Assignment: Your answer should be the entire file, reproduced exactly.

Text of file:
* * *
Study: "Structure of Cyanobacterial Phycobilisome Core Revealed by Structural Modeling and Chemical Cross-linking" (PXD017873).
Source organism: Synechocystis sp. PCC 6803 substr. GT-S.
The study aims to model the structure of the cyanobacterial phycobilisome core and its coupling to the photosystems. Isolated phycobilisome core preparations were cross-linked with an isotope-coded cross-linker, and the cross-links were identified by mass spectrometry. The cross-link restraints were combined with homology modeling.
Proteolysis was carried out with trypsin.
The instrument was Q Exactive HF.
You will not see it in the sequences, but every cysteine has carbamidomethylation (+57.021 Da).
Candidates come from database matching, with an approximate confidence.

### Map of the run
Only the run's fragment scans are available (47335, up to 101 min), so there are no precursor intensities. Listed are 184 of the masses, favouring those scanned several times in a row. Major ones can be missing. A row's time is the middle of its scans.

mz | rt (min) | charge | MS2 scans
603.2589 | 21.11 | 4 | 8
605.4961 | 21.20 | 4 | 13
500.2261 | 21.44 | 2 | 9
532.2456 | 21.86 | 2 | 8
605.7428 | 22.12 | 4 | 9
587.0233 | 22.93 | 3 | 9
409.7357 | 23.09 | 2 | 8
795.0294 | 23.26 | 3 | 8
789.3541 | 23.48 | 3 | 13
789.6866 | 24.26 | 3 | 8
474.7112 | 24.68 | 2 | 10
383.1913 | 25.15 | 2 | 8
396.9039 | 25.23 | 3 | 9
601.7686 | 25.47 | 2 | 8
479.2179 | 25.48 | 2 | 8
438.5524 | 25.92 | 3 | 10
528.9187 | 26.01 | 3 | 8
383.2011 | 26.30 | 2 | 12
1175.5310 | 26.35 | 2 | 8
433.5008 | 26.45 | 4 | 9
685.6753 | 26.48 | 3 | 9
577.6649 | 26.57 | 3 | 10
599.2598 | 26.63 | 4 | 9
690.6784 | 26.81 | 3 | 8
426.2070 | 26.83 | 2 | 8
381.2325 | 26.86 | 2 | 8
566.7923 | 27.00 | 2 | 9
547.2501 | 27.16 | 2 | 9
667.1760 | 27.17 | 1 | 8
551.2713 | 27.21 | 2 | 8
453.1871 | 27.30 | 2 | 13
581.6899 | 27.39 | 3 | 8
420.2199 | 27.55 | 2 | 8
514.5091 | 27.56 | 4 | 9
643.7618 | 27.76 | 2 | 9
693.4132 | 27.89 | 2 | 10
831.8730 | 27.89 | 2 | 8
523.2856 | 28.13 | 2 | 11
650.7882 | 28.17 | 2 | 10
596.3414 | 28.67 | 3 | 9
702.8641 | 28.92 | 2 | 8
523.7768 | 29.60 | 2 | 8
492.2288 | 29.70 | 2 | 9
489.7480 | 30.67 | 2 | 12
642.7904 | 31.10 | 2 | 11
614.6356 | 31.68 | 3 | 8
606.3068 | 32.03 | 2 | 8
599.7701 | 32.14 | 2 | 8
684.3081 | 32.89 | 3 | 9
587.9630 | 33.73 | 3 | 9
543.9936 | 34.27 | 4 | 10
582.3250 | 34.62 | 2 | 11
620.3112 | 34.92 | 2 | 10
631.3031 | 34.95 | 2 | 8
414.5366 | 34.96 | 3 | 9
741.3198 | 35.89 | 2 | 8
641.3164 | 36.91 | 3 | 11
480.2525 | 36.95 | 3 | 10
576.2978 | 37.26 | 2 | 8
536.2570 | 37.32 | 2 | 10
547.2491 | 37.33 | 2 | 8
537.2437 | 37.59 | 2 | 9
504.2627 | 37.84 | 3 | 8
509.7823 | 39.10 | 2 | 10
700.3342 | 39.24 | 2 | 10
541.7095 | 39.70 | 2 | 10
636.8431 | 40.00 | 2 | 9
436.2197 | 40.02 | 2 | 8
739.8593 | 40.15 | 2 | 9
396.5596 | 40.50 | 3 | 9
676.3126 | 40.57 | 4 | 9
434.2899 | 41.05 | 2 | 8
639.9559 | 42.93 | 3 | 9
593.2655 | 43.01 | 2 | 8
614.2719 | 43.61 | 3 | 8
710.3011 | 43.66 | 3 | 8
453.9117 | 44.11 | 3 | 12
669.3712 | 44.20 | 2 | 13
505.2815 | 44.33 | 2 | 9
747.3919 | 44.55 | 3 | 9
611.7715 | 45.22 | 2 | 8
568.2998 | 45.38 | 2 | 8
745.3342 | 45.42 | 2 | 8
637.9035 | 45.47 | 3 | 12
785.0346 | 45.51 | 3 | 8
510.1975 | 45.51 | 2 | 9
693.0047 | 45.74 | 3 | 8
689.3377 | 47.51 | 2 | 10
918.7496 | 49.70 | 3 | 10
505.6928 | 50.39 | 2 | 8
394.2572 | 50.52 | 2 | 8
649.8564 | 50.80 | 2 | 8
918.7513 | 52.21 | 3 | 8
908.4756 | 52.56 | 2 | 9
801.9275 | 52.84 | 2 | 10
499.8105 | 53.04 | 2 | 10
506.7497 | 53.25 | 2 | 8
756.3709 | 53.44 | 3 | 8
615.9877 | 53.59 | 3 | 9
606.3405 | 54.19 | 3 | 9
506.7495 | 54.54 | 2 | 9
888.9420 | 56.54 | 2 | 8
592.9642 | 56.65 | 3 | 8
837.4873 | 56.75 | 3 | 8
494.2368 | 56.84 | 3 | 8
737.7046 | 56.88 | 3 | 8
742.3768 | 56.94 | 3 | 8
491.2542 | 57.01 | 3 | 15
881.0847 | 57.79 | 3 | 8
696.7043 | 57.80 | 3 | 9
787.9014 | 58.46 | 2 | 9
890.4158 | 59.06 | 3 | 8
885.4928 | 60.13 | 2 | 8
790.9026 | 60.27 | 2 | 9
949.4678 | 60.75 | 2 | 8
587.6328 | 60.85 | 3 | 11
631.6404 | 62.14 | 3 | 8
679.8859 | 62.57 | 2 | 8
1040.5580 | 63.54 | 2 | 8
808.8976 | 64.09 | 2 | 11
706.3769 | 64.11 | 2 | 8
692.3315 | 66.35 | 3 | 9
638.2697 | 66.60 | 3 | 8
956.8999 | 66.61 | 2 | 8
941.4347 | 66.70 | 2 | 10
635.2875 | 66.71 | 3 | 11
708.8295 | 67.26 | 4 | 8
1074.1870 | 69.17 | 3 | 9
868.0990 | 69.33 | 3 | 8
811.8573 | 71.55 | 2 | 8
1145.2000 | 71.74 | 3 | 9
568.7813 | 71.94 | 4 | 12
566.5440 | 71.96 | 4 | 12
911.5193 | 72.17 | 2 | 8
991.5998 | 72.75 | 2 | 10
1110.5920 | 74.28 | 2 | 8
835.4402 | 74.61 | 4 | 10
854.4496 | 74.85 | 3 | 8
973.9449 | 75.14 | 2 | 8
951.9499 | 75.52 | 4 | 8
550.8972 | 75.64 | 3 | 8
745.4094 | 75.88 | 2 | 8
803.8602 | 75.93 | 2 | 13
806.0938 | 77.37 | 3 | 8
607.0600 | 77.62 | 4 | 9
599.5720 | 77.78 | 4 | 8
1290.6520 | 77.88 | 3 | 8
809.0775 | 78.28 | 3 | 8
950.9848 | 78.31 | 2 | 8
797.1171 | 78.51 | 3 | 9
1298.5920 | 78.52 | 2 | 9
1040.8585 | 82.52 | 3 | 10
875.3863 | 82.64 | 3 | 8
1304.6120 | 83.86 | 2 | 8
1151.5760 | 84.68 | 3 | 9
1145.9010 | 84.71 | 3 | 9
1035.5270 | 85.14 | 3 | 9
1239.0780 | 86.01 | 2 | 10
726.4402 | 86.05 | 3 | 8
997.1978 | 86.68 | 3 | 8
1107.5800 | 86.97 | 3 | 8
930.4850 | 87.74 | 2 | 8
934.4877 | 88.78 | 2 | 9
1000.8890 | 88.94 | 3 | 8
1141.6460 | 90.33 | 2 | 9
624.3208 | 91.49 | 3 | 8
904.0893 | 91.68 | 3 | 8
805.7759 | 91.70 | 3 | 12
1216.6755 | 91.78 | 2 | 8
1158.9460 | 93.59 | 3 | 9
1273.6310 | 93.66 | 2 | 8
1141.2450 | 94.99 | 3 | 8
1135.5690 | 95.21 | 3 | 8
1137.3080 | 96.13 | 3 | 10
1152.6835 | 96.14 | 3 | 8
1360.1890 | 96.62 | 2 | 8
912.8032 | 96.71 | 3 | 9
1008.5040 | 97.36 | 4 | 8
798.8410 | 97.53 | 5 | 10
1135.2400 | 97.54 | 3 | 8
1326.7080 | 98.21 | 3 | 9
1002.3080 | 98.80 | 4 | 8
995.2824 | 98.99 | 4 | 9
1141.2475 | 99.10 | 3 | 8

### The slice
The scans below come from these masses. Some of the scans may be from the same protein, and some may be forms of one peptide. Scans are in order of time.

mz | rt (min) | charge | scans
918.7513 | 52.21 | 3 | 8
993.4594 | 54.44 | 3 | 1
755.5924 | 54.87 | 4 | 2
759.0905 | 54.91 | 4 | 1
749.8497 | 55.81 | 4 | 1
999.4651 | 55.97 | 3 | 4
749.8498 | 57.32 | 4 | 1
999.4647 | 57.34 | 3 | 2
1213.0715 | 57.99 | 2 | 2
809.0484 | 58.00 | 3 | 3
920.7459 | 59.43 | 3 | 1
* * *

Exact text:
Study: "Structure of Cyanobacterial Phycobilisome Core Revealed by Structural Modeling and Chemical Cross-linking" (PXD017873).
Source organism: Synechocystis sp. PCC 6803 substr. GT-S.
The study aims to model the structure of the cyanobacterial phycobilisome core and its coupling to the photosystems. Isolated phycobilisome core preparations were cross-linked with an isotope-coded cross-linker, and the cross-links were identified by mass spectrometry. The cross-link restraints were combined with homology modeling.
Proteolysis was carried out with trypsin.
The instrument was Q Exactive HF.
You will not see it in the sequences, but every cysteine has carbamidomethylation (+57.021 Da).
Candidates come from database matching, with an approximate confidence.

### Map of the run
Only the run's fragment scans are available (47335, up to 101 min), so there are no precursor intensities. Listed are 184 of the masses, favouring those scanned several times in a row. Major ones can be missing. A row's time is the middle of its scans.

mz | rt (min) | charge | MS2 scans
603.2589 | 21.11 | 4 | 8
605.4961 | 21.20 | 4 | 13
500.2261 | 21.44 | 2 | 9
532.2456 | 21.86 | 2 | 8
605.7428 | 22.12 | 4 | 9
587.0233 | 22.93 | 3 | 9
409.7357 | 23.09 | 2 | 8
795.0294 | 23.26 | 3 | 8
789.3541 | 23.48 | 3 | 13
789.6866 | 24.26 | 3 | 8
474.7112 | 24.68 | 2 | 10
383.1913 | 25.15 | 2 | 8
396.9039 | 25.23 | 3 | 9
601.7686 | 25.47 | 2 | 8
479.2179 | 25.48 | 2 | 8
438.5524 | 25.92 | 3 | 10
528.9187 | 26.01 | 3 | 8
383.2011 | 26.30 | 2 | 12
1175.5310 | 26.35 | 2 | 8
433.5008 | 26.45 | 4 | 9
685.6753 | 26.48 | 3 | 9
577.6649 | 26.57 | 3 | 10
599.2598 | 26.63 | 4 | 9
690.6784 | 26.81 | 3 | 8
426.2070 | 26.83 | 2 | 8
381.2325 | 26.86 | 2 | 8
566.7923 | 27.00 | 2 | 9
547.2501 | 27.16 | 2 | 9
667.1760 | 27.17 | 1 | 8
551.2713 | 27.21 | 2 | 8
453.1871 | 27.30 | 2 | 13
581.6899 | 27.39 | 3 | 8
420.2199 | 27.55 | 2 | 8
514.5091 | 27.56 | 4 | 9
643.7618 | 27.76 | 2 | 9
693.4132 | 27.89 | 2 | 10
831.8730 | 27.89 | 2 | 8
523.2856 | 28.13 | 2 | 11
650.7882 | 28.17 | 2 | 10
596.3414 | 28.67 | 3 | 9
702.8641 | 28.92 | 2 | 8
523.7768 | 29.60 | 2 | 8
492.2288 | 29.70 | 2 | 9
489.7480 | 30.67 | 2 | 12
642.7904 | 31.10 | 2 | 11
614.6356 | 31.68 | 3 | 8
606.3068 | 32.03 | 2 | 8
599.7701 | 32.14 | 2 | 8
684.3081 | 32.89 | 3 | 9
587.9630 | 33.73 | 3 | 9
543.9936 | 34.27 | 4 | 10
582.3250 | 34.62 | 2 | 11
620.3112 | 34.92 | 2 | 10
631.3031 | 34.95 | 2 | 8
414.5366 | 34.96 | 3 | 9
741.3198 | 35.89 | 2 | 8
641.3164 | 36.91 | 3 | 11
480.2525 | 36.95 | 3 | 10
576.2978 | 37.26 | 2 | 8
536.2570 | 37.32 | 2 | 10
547.2491 | 37.33 | 2 | 8
537.2437 | 37.59 | 2 | 9
504.2627 | 37.84 | 3 | 8
509.7823 | 39.10 | 2 | 10
700.3342 | 39.24 | 2 | 10
541.7095 | 39.70 | 2 | 10
636.8431 | 40.00 | 2 | 9
436.2197 | 40.02 | 2 | 8
739.8593 | 40.15 | 2 | 9
396.5596 | 40.50 | 3 | 9
676.3126 | 40.57 | 4 | 9
434.2899 | 41.05 | 2 | 8
639.9559 | 42.93 | 3 | 9
593.2655 | 43.01 | 2 | 8
614.2719 | 43.61 | 3 | 8
710.3011 | 43.66 | 3 | 8
453.9117 | 44.11 | 3 | 12
669.3712 | 44.20 | 2 | 13
505.2815 | 44.33 | 2 | 9
747.3919 | 44.55 | 3 | 9
611.7715 | 45.22 | 2 | 8
568.2998 | 45.38 | 2 | 8
745.3342 | 45.42 | 2 | 8
637.9035 | 45.47 | 3 | 12
785.0346 | 45.51 | 3 | 8
510.1975 | 45.51 | 2 | 9
693.0047 | 45.74 | 3 | 8
689.3377 | 47.51 | 2 | 10
918.7496 | 49.70 | 3 | 10
505.6928 | 50.39 | 2 | 8
394.2572 | 50.52 | 2 | 8
649.8564 | 50.80 | 2 | 8
918.7513 | 52.21 | 3 | 8
908.4756 | 52.56 | 2 | 9
801.9275 | 52.84 | 2 | 10
499.8105 | 53.04 | 2 | 10
506.7497 | 53.25 | 2 | 8
756.3709 | 53.44 | 3 | 8
615.9877 | 53.59 | 3 | 9
606.3405 | 54.19 | 3 | 9
506.7495 | 54.54 | 2 | 9
888.9420 | 56.54 | 2 | 8
592.9642 | 56.65 | 3 | 8
837.4873 | 56.75 | 3 | 8
494.2368 | 56.84 | 3 | 8
737.7046 | 56.88 | 3 | 8
742.3768 | 56.94 | 3 | 8
491.2542 | 57.01 | 3 | 15
881.0847 | 57.79 | 3 | 8
696.7043 | 57.80 | 3 | 9
787.9014 | 58.46 | 2 | 9
890.4158 | 59.06 | 3 | 8
885.4928 | 60.13 | 2 | 8
790.9026 | 60.27 | 2 | 9
949.4678 | 60.75 | 2 | 8
587.6328 | 60.85 | 3 | 11
631.6404 | 62.14 | 3 | 8
679.8859 | 62.57 | 2 | 8
1040.5580 | 63.54 | 2 | 8
808.8976 | 64.09 | 2 | 11
706.3769 | 64.11 | 2 | 8
692.3315 | 66.35 | 3 | 9
638.2697 | 66.60 | 3 | 8
956.8999 | 66.61 | 2 | 8
941.4347 | 66.70 | 2 | 10
635.2875 | 66.71 | 3 | 11
708.8295 | 67.26 | 4 | 8
1074.1870 | 69.17 | 3 | 9
868.0990 | 69.33 | 3 | 8
811.8573 | 71.55 | 2 | 8
1145.2000 | 71.74 | 3 | 9
568.7813 | 71.94 | 4 | 12
566.5440 | 71.96 | 4 | 12
911.5193 | 72.17 | 2 | 8
991.5998 | 72.75 | 2 | 10
1110.5920 | 74.28 | 2 | 8
835.4402 | 74.61 | 4 | 10
854.4496 | 74.85 | 3 | 8
973.9449 | 75.14 | 2 | 8
951.9499 | 75.52 | 4 | 8
550.8972 | 75.64 | 3 | 8
745.4094 | 75.88 | 2 | 8
803.8602 | 75.93 | 2 | 13
806.0938 | 77.37 | 3 | 8
607.0600 | 77.62 | 4 | 9
599.5720 | 77.78 | 4 | 8
1290.6520 | 77.88 | 3 | 8
809.0775 | 78.28 | 3 | 8
950.9848 | 78.31 | 2 | 8
797.1171 | 78.51 | 3 | 9
1298.5920 | 78.52 | 2 | 9
1040.8585 | 82.52 | 3 | 10
875.3863 | 82.64 | 3 | 8
1304.6120 | 83.86 | 2 | 8
1151.5760 | 84.68 | 3 | 9
1145.9010 | 84.71 | 3 | 9
1035.5270 | 85.14 | 3 | 9
1239.0780 | 86.01 | 2 | 10
726.4402 | 86.05 | 3 | 8
997.1978 | 86.68 | 3 | 8
1107.5800 | 86.97 | 3 | 8
930.4850 | 87.74 | 2 | 8
934.4877 | 88.78 | 2 | 9
1000.8890 | 88.94 | 3 | 8
1141.6460 | 90.33 | 2 | 9
624.3208 | 91.49 | 3 | 8
904.0893 | 91.68 | 3 | 8
805.7759 | 91.70 | 3 | 12
1216.6755 | 91.78 | 2 | 8
1158.9460 | 93.59 | 3 | 9
1273.6310 | 93.66 | 2 | 8
1141.2450 | 94.99 | 3 | 8
1135.5690 | 95.21 | 3 | 8
1137.3080 | 96.13 | 3 | 10
1152.6835 | 96.14 | 3 | 8
1360.1890 | 96.62 | 2 | 8
912.8032 | 96.71 | 3 | 9
1008.5040 | 97.36 | 4 | 8
798.8410 | 97.53 | 5 | 10
1135.2400 | 97.54 | 3 | 8
1326.7080 | 98.21 | 3 | 9
1002.3080 | 98.80 | 4 | 8
995.2824 | 98.99 | 4 | 9
1141.2475 | 99.10 | 3 | 8

### The slice
The scans below come from these masses. Some of the scans may be from the same protein, and some may be forms of one peptide. Scans are in order of time.

mz | rt (min) | charge | scans
918.7513 | 52.21 | 3 | 8
993.4594 | 54.44 | 3 | 1
755.5924 | 54.87 | 4 | 2
759.0905 | 54.91 | 4 | 1
749.8497 | 55.81 | 4 | 1
999.4651 | 55.97 | 3 | 4
749.8498 | 57.32 | 4 | 1
999.4647 | 57.34 | 3 | 2
1213.0715 | 57.99 | 2 | 2
809.0484 | 58.00 | 3 | 3
920.7459 | 59.43 | 3 | 1